Having a penchant for terminologies offered by the ruling classes, the capitalist intellectuals enthusiastically embrace them. But, alas, the politics in any society is conditioned by the struggle of real social forces having a material existence, not by jargon. Such abstractions tend to turn an objective process into a subjective description. There is a tendency in the western media and among the apologists of political Islam to equate it with liberation theology that was at one time in vogue in Latin America. However, instead of theologies based on liberation, human beings need to be liberated from theologies that enchain their minds. It can be argued that in various Muslim-dominated countries, such movements of political Islam were, to begin with at least, a reflection of the struggle for national liberation. However, one must not forget that within these movements, the economic factor, and power struggles between the privileged and the dispossessed always remained a dominant feature. It is equally imperative to distinguish between Arabian Islam and Arab imperialism as well as the historic relation between the two through which the hegemonic Muslim empire evolved, an empire, which under objective compulsions, became a replica of the Byzantine Empire.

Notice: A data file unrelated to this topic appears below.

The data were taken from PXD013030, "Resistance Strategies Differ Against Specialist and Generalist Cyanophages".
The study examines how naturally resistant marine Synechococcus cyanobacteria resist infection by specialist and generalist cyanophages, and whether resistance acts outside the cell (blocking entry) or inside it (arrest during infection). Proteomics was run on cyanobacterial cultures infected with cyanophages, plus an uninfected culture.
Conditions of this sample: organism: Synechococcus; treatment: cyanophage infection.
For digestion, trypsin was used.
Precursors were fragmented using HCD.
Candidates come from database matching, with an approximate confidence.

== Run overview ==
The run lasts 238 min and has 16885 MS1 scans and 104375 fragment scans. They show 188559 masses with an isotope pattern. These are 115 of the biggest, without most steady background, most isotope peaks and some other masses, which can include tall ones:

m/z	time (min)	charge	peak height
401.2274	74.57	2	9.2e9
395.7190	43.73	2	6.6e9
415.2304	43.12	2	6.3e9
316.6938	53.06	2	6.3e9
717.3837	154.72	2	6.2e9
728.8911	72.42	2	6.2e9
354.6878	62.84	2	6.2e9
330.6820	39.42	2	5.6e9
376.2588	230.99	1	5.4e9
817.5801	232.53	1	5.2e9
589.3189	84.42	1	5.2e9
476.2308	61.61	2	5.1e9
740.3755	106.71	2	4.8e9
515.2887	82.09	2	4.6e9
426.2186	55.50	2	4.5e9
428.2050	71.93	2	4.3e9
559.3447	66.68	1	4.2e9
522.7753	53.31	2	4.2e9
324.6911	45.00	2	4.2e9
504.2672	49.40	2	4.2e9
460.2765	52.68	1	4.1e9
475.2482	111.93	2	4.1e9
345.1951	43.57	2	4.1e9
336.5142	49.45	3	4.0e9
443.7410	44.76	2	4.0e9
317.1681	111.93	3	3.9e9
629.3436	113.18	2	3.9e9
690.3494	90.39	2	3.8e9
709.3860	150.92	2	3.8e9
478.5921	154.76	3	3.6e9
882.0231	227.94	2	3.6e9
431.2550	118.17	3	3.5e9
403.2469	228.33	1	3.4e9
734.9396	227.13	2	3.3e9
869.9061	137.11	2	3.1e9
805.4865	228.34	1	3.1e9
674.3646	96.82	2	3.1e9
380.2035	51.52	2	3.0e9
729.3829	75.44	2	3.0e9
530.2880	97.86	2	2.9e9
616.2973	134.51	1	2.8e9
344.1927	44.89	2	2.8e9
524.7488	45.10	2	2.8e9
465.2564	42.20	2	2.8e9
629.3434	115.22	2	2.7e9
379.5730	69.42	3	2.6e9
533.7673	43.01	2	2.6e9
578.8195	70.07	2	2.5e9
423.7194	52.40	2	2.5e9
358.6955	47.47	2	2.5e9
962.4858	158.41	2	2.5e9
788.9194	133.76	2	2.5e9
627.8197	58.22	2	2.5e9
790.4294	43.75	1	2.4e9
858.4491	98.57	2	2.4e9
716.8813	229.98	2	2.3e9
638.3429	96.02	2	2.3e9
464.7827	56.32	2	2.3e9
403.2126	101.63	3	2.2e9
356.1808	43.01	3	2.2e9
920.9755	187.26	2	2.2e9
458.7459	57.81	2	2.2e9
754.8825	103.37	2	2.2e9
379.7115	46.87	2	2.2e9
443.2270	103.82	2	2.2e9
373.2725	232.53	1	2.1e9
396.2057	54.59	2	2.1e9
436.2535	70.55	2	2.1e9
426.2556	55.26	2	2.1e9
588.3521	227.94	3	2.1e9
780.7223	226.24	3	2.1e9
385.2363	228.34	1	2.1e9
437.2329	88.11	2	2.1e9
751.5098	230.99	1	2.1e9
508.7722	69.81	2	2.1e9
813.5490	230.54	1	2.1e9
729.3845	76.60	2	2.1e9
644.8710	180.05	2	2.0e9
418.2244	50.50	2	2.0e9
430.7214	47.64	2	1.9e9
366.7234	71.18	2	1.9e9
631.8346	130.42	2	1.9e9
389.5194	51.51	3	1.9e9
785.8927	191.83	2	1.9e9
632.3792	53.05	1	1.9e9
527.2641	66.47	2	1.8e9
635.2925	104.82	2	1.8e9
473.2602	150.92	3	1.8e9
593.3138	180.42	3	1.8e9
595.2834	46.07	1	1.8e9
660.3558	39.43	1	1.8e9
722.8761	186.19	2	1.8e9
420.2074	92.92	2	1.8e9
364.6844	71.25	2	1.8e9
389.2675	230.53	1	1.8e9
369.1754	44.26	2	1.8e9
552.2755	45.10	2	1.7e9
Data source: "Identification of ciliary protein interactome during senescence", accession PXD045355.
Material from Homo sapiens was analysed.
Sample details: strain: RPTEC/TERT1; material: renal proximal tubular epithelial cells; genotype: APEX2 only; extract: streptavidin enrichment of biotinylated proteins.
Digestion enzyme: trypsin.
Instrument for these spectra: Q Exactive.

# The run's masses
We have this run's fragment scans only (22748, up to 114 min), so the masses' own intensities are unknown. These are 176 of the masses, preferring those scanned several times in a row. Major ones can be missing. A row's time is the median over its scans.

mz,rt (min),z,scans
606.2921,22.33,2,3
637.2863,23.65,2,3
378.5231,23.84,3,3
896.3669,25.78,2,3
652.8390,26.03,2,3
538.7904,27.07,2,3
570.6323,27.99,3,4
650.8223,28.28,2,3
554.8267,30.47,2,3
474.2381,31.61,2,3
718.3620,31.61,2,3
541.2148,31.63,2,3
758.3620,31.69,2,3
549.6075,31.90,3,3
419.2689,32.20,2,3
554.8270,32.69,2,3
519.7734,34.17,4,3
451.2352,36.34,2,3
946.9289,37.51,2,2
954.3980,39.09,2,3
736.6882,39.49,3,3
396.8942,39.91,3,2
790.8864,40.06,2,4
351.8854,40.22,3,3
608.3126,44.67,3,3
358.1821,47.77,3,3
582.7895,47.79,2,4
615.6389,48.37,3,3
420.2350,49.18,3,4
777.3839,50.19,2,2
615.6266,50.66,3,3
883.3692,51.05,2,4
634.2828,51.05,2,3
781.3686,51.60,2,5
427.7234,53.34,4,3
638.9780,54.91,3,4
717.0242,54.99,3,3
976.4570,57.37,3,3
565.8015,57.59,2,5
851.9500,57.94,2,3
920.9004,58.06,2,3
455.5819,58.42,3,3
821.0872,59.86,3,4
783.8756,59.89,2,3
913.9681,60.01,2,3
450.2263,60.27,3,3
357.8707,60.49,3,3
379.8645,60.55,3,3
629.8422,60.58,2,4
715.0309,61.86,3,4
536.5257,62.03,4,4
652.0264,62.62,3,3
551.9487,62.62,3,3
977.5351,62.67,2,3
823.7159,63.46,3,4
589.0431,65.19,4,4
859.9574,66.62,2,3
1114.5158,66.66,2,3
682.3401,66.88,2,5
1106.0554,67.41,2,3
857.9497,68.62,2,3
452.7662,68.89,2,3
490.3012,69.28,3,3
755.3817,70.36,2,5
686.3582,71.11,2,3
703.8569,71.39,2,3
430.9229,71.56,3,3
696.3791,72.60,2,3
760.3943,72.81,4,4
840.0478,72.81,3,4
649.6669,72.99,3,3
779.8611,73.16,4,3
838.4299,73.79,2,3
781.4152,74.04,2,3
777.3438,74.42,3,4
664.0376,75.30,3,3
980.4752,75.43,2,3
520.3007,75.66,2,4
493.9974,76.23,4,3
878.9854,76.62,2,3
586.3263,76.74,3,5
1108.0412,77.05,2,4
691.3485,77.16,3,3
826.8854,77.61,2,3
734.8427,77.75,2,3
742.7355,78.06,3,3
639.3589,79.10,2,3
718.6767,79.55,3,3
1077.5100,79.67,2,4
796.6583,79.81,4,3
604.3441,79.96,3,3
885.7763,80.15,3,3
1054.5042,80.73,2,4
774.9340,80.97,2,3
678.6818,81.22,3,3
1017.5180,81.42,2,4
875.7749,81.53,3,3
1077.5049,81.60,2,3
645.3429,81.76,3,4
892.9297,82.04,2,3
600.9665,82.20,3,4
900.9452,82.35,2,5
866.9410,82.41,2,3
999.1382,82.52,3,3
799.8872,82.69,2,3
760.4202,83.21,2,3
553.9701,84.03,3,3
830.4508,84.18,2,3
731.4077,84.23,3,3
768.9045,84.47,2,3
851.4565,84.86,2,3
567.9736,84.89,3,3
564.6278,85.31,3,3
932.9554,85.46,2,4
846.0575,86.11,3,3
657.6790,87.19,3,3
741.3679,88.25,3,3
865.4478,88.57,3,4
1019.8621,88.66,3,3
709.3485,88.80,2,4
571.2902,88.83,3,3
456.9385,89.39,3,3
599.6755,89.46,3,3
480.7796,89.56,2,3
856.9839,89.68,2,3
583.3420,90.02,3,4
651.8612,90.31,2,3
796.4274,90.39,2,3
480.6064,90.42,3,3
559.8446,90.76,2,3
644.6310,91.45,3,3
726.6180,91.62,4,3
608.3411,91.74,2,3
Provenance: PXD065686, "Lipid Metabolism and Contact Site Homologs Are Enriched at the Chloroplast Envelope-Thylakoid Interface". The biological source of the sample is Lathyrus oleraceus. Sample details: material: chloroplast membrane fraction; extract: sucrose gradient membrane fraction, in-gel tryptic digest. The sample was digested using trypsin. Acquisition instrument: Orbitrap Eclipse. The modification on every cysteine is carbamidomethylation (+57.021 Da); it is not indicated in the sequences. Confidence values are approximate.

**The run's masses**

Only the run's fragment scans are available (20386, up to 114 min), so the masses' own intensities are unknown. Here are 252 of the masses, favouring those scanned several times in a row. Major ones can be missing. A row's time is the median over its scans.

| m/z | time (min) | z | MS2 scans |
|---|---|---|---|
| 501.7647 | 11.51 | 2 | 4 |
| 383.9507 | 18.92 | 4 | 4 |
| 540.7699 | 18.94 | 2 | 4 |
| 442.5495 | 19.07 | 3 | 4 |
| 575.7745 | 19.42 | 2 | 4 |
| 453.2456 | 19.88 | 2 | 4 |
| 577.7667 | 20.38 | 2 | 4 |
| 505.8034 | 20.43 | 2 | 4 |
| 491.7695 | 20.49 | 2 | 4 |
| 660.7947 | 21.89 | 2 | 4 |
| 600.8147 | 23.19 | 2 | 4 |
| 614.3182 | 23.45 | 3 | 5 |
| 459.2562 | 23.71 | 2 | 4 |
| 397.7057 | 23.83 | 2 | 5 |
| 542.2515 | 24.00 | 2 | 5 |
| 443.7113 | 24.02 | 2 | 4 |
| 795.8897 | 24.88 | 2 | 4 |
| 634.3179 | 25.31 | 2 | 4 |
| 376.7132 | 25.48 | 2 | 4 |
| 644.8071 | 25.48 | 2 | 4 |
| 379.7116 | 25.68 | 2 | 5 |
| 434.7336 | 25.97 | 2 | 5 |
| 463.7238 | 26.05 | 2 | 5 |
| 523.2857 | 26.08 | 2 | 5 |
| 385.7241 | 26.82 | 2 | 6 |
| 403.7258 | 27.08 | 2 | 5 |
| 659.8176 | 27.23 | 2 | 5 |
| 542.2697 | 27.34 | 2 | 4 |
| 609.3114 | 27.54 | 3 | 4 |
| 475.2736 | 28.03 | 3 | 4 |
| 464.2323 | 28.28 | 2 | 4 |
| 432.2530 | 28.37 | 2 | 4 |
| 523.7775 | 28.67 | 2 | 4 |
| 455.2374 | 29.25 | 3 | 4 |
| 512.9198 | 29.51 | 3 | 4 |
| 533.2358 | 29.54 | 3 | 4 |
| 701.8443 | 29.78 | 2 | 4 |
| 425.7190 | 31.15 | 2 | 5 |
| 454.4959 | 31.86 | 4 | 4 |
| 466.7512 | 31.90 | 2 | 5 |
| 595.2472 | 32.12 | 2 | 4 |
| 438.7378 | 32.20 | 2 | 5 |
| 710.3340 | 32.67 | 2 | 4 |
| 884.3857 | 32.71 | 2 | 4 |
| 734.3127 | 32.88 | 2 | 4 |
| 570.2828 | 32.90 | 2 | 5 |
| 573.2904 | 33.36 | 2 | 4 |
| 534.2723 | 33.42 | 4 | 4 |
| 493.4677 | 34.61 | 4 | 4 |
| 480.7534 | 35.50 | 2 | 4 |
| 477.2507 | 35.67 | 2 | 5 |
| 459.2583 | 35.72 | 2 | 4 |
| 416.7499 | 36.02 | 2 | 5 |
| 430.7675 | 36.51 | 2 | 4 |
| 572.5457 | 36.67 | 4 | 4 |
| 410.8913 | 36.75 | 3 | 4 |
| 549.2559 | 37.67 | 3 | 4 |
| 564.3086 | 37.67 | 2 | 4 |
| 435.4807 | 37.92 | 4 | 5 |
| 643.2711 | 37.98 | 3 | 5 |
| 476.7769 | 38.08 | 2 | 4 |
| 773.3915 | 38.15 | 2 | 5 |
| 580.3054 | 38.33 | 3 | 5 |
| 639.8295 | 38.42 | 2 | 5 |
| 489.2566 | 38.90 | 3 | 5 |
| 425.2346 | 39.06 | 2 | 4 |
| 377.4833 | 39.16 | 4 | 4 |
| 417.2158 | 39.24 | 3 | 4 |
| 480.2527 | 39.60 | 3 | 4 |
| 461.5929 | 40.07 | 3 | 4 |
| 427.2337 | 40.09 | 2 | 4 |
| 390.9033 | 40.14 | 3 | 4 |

(To be continued)

Dr Saulat Nagi is based in Australia and has authored books on socialism and history. He can be reached at saulatnagi@hotmail.com

Source: http://www.dailytimes.com.pk/default.asp?page=2012\09\04\story_4-9-2012_pg3_2

URL: http://newageislam.com/islam-and-politics/dr-saulat-nagi/terrorism--religious-or-capitalist?-—-part-i/d/8562